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22 Comments

  1. 1

    Riley OConnor

    I can say, with little modesty, that Brookhaven Fields is a baited-field for characters of all stripes. Don’t need to spend money to figure that out.

  2. 2

    Thomas Porter

    Character Areas are an integral part of the City’s zoning ordinances, and, form the basis of the written instructions to the Planning Commission in considering rezoning requests. How can the Planning Commission possibly consider any rezoning without these Character Areas being in place? There are two imminent rezoning requests on Dresden Drive scheduled in less than two months.
    MAYOR & COUNCIL: Please place a moratorium on any rezoning requests in the interim until these studies are completed.

  3. 3

    Hunter Burke

    The way Mayor Ernst described this way back in February was that there was going to be a moratorium and that all people could attend their chosen character area. Feels a bit more restrictive now, and, I haven’t heard of any moratorium. It also says people will be educated about the “City’s comprehensive planning to date.” there hasn’t been any comprehensive planning to date!!!

  4. 4

    Janine

    Ha Ha! We’re Bate-ed, that’s much worse!!!!

  5. 5

    Kerry

    The Character Area studies will suggest a plan that differs from current zoning in many areas. I think a moratorium on rezoning and variances is reasonable. Residents would benefit from it. So what if it makes a few developers unhappy. They don’t live here.

  6. 6

    Saul

    Just wait. You’ll be told when and how to think. Just get ready to pay for their selected plan.

  7. 7

    Bob Sorrentino

    Hunter, I’m 100% with you on a moratorium. But as I understand it, that decision requires a council vote (including public hearings,…). And prior to approval it could trigger a rash of zoning applications to be filed so they can be consider legacy apps where a moratorium would not apply. I am NOT saying this justifies no action, just pointing it out.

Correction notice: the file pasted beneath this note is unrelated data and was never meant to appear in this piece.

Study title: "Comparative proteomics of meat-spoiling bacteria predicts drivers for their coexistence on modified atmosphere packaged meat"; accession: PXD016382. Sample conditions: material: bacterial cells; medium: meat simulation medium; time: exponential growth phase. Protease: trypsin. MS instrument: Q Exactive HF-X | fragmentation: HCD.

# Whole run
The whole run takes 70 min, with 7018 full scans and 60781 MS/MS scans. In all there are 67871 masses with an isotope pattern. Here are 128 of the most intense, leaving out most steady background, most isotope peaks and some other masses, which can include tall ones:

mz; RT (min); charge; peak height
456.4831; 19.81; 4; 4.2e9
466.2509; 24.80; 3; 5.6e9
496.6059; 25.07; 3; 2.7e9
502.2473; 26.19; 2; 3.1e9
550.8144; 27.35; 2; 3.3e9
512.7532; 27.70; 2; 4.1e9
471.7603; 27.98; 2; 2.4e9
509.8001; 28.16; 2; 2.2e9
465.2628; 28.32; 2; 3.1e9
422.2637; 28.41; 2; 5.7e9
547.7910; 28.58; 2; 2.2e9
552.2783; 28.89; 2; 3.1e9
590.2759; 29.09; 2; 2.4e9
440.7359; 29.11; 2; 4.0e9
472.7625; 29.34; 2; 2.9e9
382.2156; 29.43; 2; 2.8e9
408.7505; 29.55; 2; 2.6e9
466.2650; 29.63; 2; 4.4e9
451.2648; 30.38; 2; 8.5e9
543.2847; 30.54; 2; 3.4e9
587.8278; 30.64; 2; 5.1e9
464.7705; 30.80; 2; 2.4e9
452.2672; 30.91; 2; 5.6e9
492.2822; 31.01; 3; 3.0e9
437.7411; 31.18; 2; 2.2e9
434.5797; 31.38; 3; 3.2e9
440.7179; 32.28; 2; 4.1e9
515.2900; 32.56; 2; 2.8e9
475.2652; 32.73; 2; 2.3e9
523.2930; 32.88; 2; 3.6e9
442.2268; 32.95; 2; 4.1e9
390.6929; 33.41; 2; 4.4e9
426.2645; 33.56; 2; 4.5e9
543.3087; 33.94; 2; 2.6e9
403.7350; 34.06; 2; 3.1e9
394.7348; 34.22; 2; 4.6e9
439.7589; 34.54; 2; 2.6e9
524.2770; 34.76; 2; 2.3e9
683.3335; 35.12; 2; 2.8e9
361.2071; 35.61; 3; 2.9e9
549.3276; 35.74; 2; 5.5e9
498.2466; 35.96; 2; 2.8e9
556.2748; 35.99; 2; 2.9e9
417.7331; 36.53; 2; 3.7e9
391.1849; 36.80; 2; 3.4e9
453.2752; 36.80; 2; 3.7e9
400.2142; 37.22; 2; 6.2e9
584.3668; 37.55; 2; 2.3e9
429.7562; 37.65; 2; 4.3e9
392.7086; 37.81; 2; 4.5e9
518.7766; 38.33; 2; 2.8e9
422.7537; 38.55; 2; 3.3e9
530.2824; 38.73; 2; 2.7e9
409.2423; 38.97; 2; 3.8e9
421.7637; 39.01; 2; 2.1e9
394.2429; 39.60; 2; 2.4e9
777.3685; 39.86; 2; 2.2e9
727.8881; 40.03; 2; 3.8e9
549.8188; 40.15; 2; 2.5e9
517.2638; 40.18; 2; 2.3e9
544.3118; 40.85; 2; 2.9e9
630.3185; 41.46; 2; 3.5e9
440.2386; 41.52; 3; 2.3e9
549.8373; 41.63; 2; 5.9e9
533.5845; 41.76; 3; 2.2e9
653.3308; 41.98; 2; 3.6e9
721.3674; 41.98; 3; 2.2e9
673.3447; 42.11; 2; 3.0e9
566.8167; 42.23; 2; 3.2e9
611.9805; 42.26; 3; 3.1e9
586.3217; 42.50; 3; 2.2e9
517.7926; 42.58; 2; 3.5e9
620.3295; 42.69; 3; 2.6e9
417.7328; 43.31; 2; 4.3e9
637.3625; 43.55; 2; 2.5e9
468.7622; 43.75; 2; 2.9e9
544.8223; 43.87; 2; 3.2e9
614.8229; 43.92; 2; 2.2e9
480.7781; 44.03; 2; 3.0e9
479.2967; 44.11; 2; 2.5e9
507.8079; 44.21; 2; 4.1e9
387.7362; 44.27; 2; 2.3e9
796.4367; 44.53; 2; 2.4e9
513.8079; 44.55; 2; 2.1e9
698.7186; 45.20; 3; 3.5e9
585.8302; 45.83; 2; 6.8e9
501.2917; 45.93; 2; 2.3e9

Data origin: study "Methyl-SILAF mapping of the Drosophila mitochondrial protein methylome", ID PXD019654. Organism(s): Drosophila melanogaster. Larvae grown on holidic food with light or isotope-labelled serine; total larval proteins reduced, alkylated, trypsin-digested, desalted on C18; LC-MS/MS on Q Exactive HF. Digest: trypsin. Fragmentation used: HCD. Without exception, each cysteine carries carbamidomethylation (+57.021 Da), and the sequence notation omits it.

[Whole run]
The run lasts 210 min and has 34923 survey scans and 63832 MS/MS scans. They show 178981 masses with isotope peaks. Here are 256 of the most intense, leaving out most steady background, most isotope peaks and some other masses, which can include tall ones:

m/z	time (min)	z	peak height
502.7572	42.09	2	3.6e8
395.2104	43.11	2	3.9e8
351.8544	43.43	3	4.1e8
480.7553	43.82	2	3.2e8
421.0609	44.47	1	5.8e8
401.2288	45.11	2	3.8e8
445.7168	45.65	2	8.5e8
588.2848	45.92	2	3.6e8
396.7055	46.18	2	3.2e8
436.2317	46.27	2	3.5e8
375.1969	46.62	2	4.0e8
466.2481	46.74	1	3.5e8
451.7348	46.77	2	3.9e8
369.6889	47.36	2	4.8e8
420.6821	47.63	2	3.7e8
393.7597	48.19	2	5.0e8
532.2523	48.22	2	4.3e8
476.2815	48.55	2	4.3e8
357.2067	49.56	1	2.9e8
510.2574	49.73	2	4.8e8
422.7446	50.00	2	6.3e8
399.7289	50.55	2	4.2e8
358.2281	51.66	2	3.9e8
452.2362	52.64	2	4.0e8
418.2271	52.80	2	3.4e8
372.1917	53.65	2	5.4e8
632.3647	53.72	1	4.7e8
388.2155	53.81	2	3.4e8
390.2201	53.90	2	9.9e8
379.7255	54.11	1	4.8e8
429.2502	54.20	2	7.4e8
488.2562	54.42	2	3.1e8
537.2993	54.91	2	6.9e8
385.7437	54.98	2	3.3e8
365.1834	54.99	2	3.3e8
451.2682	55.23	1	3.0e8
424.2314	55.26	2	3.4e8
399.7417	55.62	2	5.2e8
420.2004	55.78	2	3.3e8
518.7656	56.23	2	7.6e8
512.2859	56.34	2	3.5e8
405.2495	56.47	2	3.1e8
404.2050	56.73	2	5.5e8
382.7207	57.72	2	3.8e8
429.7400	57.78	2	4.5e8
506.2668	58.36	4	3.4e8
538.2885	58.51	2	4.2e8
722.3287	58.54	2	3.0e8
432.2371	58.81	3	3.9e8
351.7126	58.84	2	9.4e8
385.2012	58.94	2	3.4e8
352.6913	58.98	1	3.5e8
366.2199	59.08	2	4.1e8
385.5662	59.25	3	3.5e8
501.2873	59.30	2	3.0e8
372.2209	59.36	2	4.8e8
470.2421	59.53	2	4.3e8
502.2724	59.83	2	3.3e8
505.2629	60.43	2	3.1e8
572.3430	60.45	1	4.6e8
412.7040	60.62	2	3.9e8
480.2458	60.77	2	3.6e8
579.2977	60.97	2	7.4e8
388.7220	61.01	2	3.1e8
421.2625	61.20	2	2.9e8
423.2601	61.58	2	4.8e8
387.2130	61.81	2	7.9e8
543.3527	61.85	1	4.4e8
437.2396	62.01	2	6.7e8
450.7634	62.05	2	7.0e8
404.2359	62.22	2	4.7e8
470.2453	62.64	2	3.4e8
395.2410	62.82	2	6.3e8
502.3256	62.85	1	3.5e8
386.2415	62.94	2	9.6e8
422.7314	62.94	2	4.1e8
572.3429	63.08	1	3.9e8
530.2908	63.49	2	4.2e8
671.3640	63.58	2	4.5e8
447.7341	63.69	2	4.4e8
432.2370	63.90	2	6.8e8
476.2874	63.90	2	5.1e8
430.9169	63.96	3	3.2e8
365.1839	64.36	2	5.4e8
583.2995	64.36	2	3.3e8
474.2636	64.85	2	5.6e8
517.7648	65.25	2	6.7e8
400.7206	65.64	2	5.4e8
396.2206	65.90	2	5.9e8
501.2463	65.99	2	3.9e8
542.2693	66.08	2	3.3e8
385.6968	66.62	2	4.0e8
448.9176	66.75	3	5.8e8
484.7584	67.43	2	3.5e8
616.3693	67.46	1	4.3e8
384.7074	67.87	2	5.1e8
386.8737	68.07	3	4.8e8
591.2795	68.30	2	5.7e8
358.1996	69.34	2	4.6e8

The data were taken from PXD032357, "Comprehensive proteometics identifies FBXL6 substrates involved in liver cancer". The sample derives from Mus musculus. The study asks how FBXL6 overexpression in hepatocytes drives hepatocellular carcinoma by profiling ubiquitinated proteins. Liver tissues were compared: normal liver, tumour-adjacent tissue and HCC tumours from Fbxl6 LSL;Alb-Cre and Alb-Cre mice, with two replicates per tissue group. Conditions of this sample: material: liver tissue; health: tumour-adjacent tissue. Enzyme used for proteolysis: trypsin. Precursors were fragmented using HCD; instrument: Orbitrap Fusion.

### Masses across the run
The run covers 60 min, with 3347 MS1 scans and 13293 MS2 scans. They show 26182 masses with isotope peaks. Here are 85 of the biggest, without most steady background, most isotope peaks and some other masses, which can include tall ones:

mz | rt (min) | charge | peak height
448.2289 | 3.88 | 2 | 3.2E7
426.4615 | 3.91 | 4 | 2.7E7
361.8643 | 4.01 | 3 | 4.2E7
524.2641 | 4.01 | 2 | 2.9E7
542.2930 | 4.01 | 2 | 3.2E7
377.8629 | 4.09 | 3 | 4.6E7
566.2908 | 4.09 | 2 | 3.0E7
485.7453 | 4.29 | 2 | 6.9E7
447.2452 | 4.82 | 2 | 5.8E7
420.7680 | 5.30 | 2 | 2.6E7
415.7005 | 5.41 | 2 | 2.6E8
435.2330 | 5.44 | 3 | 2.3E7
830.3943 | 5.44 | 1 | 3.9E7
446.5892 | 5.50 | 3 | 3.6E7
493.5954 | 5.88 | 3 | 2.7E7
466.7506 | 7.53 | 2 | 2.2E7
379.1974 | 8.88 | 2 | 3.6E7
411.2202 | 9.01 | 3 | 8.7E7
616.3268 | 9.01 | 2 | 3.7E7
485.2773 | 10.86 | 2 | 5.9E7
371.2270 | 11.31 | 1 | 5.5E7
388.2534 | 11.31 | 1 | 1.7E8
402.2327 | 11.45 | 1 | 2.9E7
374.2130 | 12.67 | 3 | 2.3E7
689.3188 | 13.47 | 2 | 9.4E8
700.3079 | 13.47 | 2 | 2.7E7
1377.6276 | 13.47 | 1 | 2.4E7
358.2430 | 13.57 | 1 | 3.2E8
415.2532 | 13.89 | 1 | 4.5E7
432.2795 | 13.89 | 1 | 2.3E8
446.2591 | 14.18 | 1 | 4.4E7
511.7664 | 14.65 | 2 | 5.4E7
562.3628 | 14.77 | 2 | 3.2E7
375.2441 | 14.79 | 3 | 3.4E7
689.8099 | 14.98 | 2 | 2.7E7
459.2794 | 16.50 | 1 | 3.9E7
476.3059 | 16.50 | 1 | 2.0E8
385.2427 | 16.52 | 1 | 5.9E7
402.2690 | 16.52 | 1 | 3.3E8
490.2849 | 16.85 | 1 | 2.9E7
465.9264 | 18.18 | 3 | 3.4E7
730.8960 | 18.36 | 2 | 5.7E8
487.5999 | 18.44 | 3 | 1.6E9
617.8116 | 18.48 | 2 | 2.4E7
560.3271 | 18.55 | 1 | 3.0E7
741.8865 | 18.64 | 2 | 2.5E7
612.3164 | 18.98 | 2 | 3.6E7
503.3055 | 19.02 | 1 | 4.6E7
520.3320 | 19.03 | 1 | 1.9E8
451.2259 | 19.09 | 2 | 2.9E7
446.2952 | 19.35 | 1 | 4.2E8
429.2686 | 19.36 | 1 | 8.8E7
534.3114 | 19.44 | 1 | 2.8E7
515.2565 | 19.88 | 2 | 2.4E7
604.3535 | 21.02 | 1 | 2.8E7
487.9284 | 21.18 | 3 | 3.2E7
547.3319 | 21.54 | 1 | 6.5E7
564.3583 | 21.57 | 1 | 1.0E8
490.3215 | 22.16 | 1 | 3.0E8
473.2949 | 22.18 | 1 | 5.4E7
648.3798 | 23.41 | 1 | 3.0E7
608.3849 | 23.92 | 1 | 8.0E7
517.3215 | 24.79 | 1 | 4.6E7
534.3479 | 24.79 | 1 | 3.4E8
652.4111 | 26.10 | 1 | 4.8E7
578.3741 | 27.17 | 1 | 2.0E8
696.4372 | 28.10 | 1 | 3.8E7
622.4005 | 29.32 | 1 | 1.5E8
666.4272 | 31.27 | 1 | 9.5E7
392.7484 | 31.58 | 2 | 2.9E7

I’ll also point out that Sec. 27-826 (a)(3) of the Zoning Ordinance states “No application shall be considered an authorized application unless complete in all respects.” That means traffic studies also complete. So maybe some projects wouldn’t be able to get in before the door closes.

  8. 8

    Toff

    The fees and the consultants just keep on coming.

  9. 9

    Hunter Burke

    That’s the argument put forth by Mayor Ernst & Council, but, those two projects didn’t get in the queue until April and they’ll be heard. The Mayor’s grand statement was February, how many more will slide in while they twiddle their thumbs??? How long will this study take, months I’m certain.

  10. 10

    On the Record

    There has only been one large development approved since Mayor J took office. The townhomes on Apple Valley were approved with support from the BH / BF neighbors. It seems to me that the Mayor has kept his promise of slowing down runaway growth in our city and stabilizing the process.

  11. 11

    bldvl89

    City needs this consultant so that they can figure out what rights/protections residential Character Areas have against in-your-face development that goes up within “community activity centers” such as the BPOD where they adjoin each other.

    The problem is that by the time this consultant is retained and the study completed, there won’t be anything left to protect in those areas where the BPOD borders neighborhood Character Areas such as BH-BF or AP-DV, b/c there’s really not many more spots along Dresden w/in the BPOD (whose eastern border ends at Dresden and Conasauga) to drop in PC-2 re-zoning bombs.

    The biggest joke in the current zoning code is the fact that there’s a PC-1 zoning designation on the books. That was supposed to be the transition between high density development and single family homes, but there isn’t a single property along Dresden that is designated PC-1. We’re getting development much better suited in intensity for Peachtree stuck instead on Dresden.

  12. 12

    Martin

    Exactly. The big one was approved by J Max Davis and crew. Ashford Green. Wait for that bad boy to be built.